3seasdbus at threeseas.net
Sat Nov 4 07:50:32 PST 2006
Quoting Alan Grimes <agrimes at speakeasy.net>:
> Everything I have ever learned about the unix operating system has
> strongly indicated that non-trivial IPC acceptable for use in modern
> applications was completely impossible.
> Even on versions of Unix based on *ghasp* modern kernels such as Minix,
> including state-of-the-art IPC mechanisms, Extreme lengths and pains
> have been taken to render said IPC utilities crippled and unusable.
> There seems to be an article in the UN charter which prohibits the
> development of good operating systems such as L4 beyond the toy stage.
> So, I beg to know, by what sourcery has the miracle of IPC been
> implemented on Linux?
> Linux is still somewhere between Awful and gawdawful. 2/3rds of the
> programs I want to run will instantly crash my machine when I try to
> launch them. I've wanted to develop my own OS since 1994. I've pretty
> much given up, I have the design but I've been unable to establish a
> toolchain that will allow me to do what I need to do. =(
First off, a computer is a bit flipping machine, naturally constrained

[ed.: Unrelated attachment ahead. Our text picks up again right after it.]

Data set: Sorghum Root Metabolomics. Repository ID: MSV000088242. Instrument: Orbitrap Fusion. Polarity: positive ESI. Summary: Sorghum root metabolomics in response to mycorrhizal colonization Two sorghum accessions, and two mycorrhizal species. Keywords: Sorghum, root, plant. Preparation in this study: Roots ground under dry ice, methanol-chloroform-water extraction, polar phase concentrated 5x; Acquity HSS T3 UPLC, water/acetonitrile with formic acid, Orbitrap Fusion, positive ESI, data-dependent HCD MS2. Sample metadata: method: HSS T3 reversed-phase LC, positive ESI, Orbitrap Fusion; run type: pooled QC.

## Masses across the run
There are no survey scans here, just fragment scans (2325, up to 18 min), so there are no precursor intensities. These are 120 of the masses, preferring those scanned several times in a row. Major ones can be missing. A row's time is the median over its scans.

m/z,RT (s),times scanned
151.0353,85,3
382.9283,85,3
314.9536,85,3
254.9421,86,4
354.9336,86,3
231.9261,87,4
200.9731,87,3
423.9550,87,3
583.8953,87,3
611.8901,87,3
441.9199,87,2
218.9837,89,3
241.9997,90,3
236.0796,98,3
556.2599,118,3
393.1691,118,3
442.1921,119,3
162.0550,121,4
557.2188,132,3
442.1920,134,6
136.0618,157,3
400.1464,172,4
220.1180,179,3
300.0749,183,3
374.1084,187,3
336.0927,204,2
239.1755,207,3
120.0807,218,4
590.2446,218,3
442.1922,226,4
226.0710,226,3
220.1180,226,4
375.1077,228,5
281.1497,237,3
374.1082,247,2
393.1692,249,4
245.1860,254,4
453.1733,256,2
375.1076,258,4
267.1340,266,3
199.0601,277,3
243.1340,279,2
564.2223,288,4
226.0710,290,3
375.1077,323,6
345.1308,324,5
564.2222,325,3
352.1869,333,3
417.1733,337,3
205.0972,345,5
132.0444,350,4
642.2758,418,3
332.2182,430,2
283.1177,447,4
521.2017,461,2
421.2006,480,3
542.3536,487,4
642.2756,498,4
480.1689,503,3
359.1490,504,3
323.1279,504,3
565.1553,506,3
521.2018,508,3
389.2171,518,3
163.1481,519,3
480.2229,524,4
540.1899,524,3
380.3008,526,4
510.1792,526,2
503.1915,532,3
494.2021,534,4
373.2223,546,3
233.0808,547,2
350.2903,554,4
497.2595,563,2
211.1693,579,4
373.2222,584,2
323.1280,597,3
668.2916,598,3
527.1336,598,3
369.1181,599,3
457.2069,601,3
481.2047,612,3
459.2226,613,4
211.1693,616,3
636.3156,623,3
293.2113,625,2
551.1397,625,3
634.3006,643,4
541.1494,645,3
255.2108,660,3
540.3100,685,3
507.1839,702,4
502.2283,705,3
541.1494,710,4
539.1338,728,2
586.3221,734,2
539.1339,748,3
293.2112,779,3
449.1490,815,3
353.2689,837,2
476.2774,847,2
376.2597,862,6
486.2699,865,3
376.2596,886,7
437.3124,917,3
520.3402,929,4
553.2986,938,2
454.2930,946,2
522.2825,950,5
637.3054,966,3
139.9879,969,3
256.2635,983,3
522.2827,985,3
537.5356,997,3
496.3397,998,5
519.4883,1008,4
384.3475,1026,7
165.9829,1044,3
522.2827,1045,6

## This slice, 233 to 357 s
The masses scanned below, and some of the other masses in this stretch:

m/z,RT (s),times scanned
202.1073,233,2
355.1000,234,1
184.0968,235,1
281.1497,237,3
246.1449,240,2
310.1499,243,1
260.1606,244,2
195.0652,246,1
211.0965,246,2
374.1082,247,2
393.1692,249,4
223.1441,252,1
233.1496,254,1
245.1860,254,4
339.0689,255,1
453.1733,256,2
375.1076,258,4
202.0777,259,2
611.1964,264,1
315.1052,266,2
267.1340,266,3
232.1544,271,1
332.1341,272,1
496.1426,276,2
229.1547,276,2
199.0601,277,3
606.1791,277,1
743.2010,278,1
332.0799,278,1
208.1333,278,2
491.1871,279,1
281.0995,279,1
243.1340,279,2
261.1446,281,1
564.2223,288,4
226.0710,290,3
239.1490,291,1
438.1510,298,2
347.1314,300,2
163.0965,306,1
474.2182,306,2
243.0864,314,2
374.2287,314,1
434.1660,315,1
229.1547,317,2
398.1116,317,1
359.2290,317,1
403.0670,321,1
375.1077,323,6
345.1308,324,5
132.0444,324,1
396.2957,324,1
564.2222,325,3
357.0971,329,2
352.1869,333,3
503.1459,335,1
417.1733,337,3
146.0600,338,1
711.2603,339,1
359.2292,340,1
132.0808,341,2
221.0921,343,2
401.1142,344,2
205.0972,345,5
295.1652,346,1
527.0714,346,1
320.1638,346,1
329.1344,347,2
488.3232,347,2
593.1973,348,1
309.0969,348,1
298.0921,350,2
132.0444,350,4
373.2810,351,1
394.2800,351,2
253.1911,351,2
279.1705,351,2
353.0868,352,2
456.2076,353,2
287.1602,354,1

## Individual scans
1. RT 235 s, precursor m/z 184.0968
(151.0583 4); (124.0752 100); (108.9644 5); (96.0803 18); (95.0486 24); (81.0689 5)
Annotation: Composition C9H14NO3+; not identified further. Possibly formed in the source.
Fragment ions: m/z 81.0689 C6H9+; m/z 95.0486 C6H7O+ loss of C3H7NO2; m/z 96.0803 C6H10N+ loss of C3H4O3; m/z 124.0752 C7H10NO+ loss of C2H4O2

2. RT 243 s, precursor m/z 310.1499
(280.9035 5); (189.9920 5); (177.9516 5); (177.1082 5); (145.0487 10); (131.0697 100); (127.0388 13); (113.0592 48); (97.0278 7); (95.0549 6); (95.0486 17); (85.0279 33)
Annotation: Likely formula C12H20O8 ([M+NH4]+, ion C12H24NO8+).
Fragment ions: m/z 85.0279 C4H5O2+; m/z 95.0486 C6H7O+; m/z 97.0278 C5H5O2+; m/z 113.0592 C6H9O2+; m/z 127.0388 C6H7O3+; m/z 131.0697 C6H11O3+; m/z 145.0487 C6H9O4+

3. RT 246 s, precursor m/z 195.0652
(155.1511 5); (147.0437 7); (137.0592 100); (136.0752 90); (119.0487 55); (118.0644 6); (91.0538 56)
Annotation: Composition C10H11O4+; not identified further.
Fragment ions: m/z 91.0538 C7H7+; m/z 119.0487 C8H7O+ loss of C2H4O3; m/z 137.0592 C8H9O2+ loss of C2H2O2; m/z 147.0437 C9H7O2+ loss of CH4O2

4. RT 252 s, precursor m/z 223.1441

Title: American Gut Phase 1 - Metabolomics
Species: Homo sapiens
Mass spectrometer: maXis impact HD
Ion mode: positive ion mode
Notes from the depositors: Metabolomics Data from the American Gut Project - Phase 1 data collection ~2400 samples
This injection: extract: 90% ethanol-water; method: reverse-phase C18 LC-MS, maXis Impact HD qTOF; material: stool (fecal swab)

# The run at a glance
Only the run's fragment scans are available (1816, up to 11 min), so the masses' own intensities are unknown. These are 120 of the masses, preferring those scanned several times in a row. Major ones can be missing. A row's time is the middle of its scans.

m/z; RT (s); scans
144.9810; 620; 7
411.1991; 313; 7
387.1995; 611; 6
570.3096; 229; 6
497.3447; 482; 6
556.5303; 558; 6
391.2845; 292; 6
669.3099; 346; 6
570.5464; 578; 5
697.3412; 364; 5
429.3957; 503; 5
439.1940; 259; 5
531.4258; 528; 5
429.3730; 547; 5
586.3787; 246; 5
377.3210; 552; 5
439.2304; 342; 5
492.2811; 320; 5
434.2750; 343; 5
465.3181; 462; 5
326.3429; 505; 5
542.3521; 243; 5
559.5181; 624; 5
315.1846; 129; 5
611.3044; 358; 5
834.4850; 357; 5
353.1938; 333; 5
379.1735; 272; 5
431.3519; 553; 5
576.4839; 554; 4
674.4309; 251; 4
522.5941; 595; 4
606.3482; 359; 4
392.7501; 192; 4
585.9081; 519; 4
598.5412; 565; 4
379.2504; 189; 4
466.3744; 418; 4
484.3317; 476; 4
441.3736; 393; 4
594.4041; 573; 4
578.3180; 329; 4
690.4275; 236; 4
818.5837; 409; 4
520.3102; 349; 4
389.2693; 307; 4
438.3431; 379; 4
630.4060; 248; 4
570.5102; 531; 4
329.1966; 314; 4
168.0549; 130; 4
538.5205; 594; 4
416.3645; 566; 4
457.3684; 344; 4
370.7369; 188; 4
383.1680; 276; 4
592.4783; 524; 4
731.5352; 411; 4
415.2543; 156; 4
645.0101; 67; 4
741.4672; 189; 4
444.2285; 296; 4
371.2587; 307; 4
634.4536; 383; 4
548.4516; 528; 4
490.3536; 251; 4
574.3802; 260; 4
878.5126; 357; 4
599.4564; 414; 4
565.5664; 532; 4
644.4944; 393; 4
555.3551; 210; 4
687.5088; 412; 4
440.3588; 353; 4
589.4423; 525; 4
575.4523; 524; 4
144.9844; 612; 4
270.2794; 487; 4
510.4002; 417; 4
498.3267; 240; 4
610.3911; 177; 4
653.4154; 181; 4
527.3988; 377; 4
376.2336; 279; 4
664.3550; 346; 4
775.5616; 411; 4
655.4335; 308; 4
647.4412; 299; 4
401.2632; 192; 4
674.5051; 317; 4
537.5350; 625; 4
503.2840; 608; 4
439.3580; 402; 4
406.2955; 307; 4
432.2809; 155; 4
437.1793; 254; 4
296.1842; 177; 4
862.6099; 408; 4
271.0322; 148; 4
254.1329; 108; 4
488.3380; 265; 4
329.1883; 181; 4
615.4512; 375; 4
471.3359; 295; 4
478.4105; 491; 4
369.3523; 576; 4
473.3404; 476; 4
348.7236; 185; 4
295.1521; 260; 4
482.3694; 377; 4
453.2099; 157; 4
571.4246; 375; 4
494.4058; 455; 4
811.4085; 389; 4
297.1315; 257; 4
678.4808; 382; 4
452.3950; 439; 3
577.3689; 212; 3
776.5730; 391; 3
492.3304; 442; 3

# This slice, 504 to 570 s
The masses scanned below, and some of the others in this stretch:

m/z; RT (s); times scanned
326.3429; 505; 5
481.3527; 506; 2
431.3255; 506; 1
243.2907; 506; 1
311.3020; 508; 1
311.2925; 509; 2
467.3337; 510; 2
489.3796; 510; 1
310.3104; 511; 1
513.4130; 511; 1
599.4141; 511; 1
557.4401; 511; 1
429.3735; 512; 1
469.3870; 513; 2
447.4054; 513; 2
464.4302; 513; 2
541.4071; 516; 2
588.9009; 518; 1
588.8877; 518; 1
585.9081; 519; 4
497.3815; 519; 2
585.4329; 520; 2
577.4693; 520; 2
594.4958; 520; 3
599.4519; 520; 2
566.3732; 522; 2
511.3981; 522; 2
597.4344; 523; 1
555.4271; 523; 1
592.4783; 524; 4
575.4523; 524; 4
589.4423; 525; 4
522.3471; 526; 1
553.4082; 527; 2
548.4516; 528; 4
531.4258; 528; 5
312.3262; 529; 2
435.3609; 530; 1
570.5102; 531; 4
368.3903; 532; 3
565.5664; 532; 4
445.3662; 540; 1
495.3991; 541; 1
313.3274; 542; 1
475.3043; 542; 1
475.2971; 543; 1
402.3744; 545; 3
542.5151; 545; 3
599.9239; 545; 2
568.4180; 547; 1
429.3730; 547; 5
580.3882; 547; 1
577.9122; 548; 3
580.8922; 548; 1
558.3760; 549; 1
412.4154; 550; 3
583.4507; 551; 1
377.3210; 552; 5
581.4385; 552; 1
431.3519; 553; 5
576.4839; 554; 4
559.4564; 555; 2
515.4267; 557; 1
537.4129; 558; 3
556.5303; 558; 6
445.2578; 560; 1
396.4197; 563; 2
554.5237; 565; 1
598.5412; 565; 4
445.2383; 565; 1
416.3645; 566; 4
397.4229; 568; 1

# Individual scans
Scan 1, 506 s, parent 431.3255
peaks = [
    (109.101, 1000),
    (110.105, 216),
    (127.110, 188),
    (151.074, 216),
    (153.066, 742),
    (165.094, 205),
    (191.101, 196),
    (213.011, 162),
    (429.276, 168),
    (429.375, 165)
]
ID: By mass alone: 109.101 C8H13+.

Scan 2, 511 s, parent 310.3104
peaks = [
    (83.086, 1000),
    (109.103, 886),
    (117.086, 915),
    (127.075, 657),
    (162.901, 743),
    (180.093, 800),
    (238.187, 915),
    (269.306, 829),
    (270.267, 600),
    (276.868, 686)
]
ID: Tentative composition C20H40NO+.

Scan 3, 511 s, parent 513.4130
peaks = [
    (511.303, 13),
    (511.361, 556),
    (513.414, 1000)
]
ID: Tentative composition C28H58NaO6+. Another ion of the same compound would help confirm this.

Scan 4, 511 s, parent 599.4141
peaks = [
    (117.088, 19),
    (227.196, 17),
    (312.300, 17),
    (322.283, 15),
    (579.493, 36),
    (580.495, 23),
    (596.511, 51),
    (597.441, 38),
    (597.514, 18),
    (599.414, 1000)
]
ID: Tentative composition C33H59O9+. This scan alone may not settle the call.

only by physics of the hardware, including physics of Integrated Circuits.
And then the human imposed programming constraints and we all know how
unfair, not so honest, we can be.
The constraints you refer to are human based. And as such the problem
you refer to is also human based.
There are several factors contributing to the changing acceptability of
easier access and use of what is in essence the third primary user interface.
The first two being command line or shell interface and the second being the
general GUI concept interface. And like colors of paint or light, you remove
access to just one of the primaries and you greatly limit what you allow
others to do for themselves.
The "why would anyone do this" is simple:
Power over others, money, social status, control, ego, etc.
Perhaps the most influencial factor of change is the growing threat of
software patents, where two of the factors considered in granting a software
patent is that of being novel and inventive in the scope of those skilled in
the art. In other words, not obvious to those skilled in the particular
application field. Like a one click shopping method would have been obvious
to any end user experiencing the hassel of online shopping, had only they had
the tools (genuine honesty and openness about these three primary interfaces),
to come up with it themselves in mass.
The historical analogy to the change is that of the move in mathmatics from
the roman numeral system to the hindu-arabic decimal system that enabled the
general population to perform math calculations beyond the complexity of what
the roman numeral accountant elites were able to do. It took three hundred
years to convert but the hindu-arabic decimal system is perhaps the most
univerals language used today. The delay is due resistance by those with
vested interest. Other examples of delays in change for the better include